plaintiffs effectively adopt the configuration advanced in the Rosebrook plan. Under this configuration, Chicago's Second Ward is positioned as the southernmost region of the 7th Congressional District. The African-American Nieves plaintiffs, on the other hand, have effectively adopted the configuration proposed in the Hastert plan. This configuration maintains the historical placement of the Second Ward within the 1st Congressional District. See Chicago Urban League Exh. 3-8. We have found the Hastert plan superior to the Rosebrook plan under the relevant constitutional and legal criteria. Therefore, the Collins plaintiffs bear the burden of demonstrating why an alteration of the otherwise constitutionally and legally preferred Hastert plan is warranted.
The Collins plaintiffs' principal contention is that the Hastert 1st and 7th congressional district boundary is the product of a political gerrymander. We regard this as a curious claim in two respects. First, both the Hastert and the Rosebrook plaintiffs have refused to take any position advocating one configuration over another. The claim of a Hastert political gerrymander in this regard rings hollow. Second, we recognize that the unique, serpentine configuration of the boundary between the Hastert 1st and 7th congressional districts suggests that the Hastert plan was influenced by the political concerns of the African-American Nieves plaintiffs. However, the unique configuration of the corresponding boundaries in the Rosebrook plan equally compels the conclusion that the political concerns of the Collins plaintiffs influenced the Rosebrook map drawers. Simply put, the Collins plaintiffs' political motivation objection to the Hastert configuration applies equally to their own proposal. This conclusion is further compelled by the fact that the Collins plaintiffs vigorously argue for the removal of the Second Ward from its historical mooring in the 1st congressional district. Quite obviously, political concerns are the primary motivators on both sides of this essentially parochial political dispute. And, as noted previously, the exercise of political considerations in the redistricting process is not alone sufficient to invalidate a districting plan. Gaffney v. Cummings, 412 U.S. at 752-53; Davis v. Bandemer, 478 U.S. at 128-29.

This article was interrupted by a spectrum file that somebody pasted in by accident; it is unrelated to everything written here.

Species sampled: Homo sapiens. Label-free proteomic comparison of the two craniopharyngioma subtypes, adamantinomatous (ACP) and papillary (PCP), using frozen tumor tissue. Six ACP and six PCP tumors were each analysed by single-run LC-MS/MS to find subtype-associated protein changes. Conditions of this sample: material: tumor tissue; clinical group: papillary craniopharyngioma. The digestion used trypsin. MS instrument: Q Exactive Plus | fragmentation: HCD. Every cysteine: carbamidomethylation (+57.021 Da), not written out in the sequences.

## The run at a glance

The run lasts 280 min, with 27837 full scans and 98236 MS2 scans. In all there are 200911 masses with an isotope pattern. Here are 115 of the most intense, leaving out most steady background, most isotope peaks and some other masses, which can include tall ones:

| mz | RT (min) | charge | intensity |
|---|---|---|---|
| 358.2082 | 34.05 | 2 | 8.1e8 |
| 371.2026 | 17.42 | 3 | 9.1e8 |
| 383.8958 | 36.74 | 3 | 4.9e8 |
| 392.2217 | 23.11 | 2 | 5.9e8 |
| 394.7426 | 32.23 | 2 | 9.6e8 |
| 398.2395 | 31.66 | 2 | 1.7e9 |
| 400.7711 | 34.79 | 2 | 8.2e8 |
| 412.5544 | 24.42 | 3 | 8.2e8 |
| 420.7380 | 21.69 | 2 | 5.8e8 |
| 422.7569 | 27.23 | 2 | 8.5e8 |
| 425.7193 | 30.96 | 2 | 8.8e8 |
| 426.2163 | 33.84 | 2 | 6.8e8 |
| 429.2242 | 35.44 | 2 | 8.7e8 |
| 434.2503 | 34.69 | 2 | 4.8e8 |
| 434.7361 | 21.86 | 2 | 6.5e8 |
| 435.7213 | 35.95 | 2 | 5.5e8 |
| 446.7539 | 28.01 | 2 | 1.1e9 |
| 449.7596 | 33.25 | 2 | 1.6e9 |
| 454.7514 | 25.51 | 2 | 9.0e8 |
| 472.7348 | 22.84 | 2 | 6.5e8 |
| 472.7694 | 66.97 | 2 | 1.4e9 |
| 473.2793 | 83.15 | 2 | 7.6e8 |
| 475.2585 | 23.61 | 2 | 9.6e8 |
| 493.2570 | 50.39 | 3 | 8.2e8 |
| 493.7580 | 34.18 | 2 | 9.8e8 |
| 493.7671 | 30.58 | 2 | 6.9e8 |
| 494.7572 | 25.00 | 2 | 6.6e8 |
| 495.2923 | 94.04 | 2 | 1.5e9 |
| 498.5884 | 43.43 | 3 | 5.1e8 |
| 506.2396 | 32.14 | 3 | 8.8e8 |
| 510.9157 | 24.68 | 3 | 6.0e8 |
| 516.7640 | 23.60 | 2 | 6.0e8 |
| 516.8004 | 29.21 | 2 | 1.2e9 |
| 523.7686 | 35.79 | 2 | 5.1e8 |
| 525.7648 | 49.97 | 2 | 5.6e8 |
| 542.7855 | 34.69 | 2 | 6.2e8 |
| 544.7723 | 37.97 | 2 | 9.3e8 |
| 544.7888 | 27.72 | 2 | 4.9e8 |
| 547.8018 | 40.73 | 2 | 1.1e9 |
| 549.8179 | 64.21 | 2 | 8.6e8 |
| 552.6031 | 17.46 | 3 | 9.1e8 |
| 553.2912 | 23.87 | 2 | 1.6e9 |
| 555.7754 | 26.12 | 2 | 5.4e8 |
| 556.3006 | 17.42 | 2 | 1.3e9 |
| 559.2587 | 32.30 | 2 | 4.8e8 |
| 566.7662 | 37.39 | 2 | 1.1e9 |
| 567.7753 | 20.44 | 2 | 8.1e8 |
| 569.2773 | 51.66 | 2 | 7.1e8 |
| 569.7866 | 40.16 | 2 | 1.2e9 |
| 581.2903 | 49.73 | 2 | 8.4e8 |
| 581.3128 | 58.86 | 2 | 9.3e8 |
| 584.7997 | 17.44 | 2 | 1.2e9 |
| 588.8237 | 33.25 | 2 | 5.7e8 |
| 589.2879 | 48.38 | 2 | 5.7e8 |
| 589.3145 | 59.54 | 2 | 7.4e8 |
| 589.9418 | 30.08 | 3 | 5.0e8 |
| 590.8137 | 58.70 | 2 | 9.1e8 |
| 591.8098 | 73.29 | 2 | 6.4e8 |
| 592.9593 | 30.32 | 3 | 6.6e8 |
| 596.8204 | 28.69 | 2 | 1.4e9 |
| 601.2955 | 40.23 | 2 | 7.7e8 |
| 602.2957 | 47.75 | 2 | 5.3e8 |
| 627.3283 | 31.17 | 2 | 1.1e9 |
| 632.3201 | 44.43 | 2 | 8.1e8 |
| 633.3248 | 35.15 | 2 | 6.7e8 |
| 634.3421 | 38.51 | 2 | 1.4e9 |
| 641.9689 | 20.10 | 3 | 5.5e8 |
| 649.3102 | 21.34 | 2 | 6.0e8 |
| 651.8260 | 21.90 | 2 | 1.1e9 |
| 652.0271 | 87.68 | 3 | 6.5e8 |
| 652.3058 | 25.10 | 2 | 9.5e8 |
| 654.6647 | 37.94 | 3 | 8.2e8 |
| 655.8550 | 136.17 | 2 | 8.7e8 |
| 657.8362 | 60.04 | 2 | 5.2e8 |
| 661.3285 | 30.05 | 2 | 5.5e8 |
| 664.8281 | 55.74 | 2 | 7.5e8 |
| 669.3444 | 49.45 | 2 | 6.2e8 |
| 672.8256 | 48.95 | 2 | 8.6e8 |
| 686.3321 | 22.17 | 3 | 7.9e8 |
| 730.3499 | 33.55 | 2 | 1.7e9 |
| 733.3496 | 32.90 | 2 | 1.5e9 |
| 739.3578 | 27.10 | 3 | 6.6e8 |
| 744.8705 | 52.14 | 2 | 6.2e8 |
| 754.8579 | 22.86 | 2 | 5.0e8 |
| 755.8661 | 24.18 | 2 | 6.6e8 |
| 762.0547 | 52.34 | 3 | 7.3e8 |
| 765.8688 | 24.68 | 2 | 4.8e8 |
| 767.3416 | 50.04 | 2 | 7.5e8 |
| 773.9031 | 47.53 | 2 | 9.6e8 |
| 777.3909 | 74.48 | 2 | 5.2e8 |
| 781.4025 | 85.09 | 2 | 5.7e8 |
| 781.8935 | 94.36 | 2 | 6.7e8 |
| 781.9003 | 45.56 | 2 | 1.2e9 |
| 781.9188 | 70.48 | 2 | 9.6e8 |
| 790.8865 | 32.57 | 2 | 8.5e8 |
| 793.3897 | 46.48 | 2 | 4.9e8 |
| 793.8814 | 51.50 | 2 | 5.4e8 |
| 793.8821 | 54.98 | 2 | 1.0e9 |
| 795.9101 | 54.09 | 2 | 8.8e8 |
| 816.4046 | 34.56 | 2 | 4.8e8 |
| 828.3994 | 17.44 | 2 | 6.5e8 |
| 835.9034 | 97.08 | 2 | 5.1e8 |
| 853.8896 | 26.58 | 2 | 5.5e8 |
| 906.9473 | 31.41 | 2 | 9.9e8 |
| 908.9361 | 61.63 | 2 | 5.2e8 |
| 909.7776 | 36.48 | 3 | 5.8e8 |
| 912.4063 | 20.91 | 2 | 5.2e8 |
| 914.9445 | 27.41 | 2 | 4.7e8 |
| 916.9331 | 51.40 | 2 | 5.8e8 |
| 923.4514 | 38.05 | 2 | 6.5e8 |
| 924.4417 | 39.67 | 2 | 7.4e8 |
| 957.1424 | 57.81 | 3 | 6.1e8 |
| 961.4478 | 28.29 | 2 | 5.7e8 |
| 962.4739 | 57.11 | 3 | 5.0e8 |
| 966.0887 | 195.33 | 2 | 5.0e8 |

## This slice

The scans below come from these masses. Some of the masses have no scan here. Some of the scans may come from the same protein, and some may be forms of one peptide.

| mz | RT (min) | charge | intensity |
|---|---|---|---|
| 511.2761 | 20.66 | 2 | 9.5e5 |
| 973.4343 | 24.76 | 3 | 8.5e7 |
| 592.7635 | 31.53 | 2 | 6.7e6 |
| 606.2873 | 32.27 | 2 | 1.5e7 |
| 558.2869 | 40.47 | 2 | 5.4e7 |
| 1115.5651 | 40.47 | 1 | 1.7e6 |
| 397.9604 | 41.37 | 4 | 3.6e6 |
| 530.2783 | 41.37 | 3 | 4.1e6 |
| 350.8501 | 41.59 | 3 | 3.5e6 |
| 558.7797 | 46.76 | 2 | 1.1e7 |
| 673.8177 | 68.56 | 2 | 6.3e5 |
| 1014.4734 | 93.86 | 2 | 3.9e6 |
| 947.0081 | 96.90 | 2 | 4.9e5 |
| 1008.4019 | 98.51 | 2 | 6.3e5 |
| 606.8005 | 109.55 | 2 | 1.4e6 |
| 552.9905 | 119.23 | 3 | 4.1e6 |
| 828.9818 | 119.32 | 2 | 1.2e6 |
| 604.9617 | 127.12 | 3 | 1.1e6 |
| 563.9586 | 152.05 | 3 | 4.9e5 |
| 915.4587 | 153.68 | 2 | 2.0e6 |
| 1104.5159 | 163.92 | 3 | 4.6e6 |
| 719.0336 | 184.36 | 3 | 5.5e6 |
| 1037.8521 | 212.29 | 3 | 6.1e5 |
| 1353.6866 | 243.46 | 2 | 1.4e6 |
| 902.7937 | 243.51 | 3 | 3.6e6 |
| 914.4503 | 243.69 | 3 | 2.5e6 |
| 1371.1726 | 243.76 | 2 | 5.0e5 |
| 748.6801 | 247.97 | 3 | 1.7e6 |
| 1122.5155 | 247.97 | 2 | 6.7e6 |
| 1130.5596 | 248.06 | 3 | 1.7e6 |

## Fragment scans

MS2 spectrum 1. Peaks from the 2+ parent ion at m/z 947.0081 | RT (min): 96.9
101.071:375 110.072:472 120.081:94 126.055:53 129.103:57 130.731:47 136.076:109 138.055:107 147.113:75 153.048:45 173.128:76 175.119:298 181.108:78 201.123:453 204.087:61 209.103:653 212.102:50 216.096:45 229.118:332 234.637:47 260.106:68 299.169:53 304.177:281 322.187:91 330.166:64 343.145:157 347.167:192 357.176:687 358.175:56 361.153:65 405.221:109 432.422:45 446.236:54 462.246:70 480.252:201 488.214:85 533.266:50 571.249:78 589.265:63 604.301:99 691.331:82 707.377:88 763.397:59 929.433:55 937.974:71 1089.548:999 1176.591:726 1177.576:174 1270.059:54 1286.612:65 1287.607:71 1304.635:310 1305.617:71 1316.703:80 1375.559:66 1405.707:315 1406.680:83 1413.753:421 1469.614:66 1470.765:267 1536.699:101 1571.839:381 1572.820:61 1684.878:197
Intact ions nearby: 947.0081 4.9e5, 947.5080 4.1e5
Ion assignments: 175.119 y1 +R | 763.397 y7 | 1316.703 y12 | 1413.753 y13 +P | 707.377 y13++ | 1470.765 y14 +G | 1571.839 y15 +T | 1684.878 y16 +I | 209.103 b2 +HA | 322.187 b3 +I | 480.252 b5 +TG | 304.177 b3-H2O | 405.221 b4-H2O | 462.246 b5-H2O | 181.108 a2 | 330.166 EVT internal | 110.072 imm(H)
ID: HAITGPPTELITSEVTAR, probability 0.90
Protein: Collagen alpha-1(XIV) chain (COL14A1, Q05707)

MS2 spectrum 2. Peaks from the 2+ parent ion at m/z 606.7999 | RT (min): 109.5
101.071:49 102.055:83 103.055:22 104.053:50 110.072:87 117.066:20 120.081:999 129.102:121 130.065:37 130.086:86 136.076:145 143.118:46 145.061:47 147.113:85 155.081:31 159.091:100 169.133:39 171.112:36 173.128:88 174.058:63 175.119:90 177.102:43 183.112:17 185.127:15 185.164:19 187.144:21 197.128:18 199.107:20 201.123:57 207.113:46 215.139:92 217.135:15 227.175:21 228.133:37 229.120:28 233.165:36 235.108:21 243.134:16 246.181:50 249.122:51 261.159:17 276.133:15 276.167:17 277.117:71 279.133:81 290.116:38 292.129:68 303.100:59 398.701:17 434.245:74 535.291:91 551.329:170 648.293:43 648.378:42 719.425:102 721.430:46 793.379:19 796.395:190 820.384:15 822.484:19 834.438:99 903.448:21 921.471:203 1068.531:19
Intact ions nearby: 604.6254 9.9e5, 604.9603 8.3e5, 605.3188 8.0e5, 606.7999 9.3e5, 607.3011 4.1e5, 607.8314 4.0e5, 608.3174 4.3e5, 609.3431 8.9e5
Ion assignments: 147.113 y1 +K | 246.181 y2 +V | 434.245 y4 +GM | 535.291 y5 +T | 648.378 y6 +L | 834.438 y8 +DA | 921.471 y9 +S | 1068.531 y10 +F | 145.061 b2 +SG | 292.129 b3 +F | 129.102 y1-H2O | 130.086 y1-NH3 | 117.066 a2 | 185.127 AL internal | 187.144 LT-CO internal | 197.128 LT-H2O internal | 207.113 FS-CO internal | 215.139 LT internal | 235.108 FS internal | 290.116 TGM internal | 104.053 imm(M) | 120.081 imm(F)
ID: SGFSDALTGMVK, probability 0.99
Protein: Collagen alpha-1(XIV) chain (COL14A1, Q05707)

More importantly, the Collins plaintiffs have failed to demonstrate any relevant politically discriminatory effects from the Hastert configuration. The Collins plaintiffs do not contend that the Hastert boundary configurations will "consistently degrade a voter's or a group of voters' influence on the process as a whole" or "substantially disadvantage certain voters in their opportunity to influence the political process effectively." Bandemer, 478 U.S. at 132-33. The Collins plaintiffs therefore have not met the requisite burden of proof for political gerrymandering claims under Bandemer.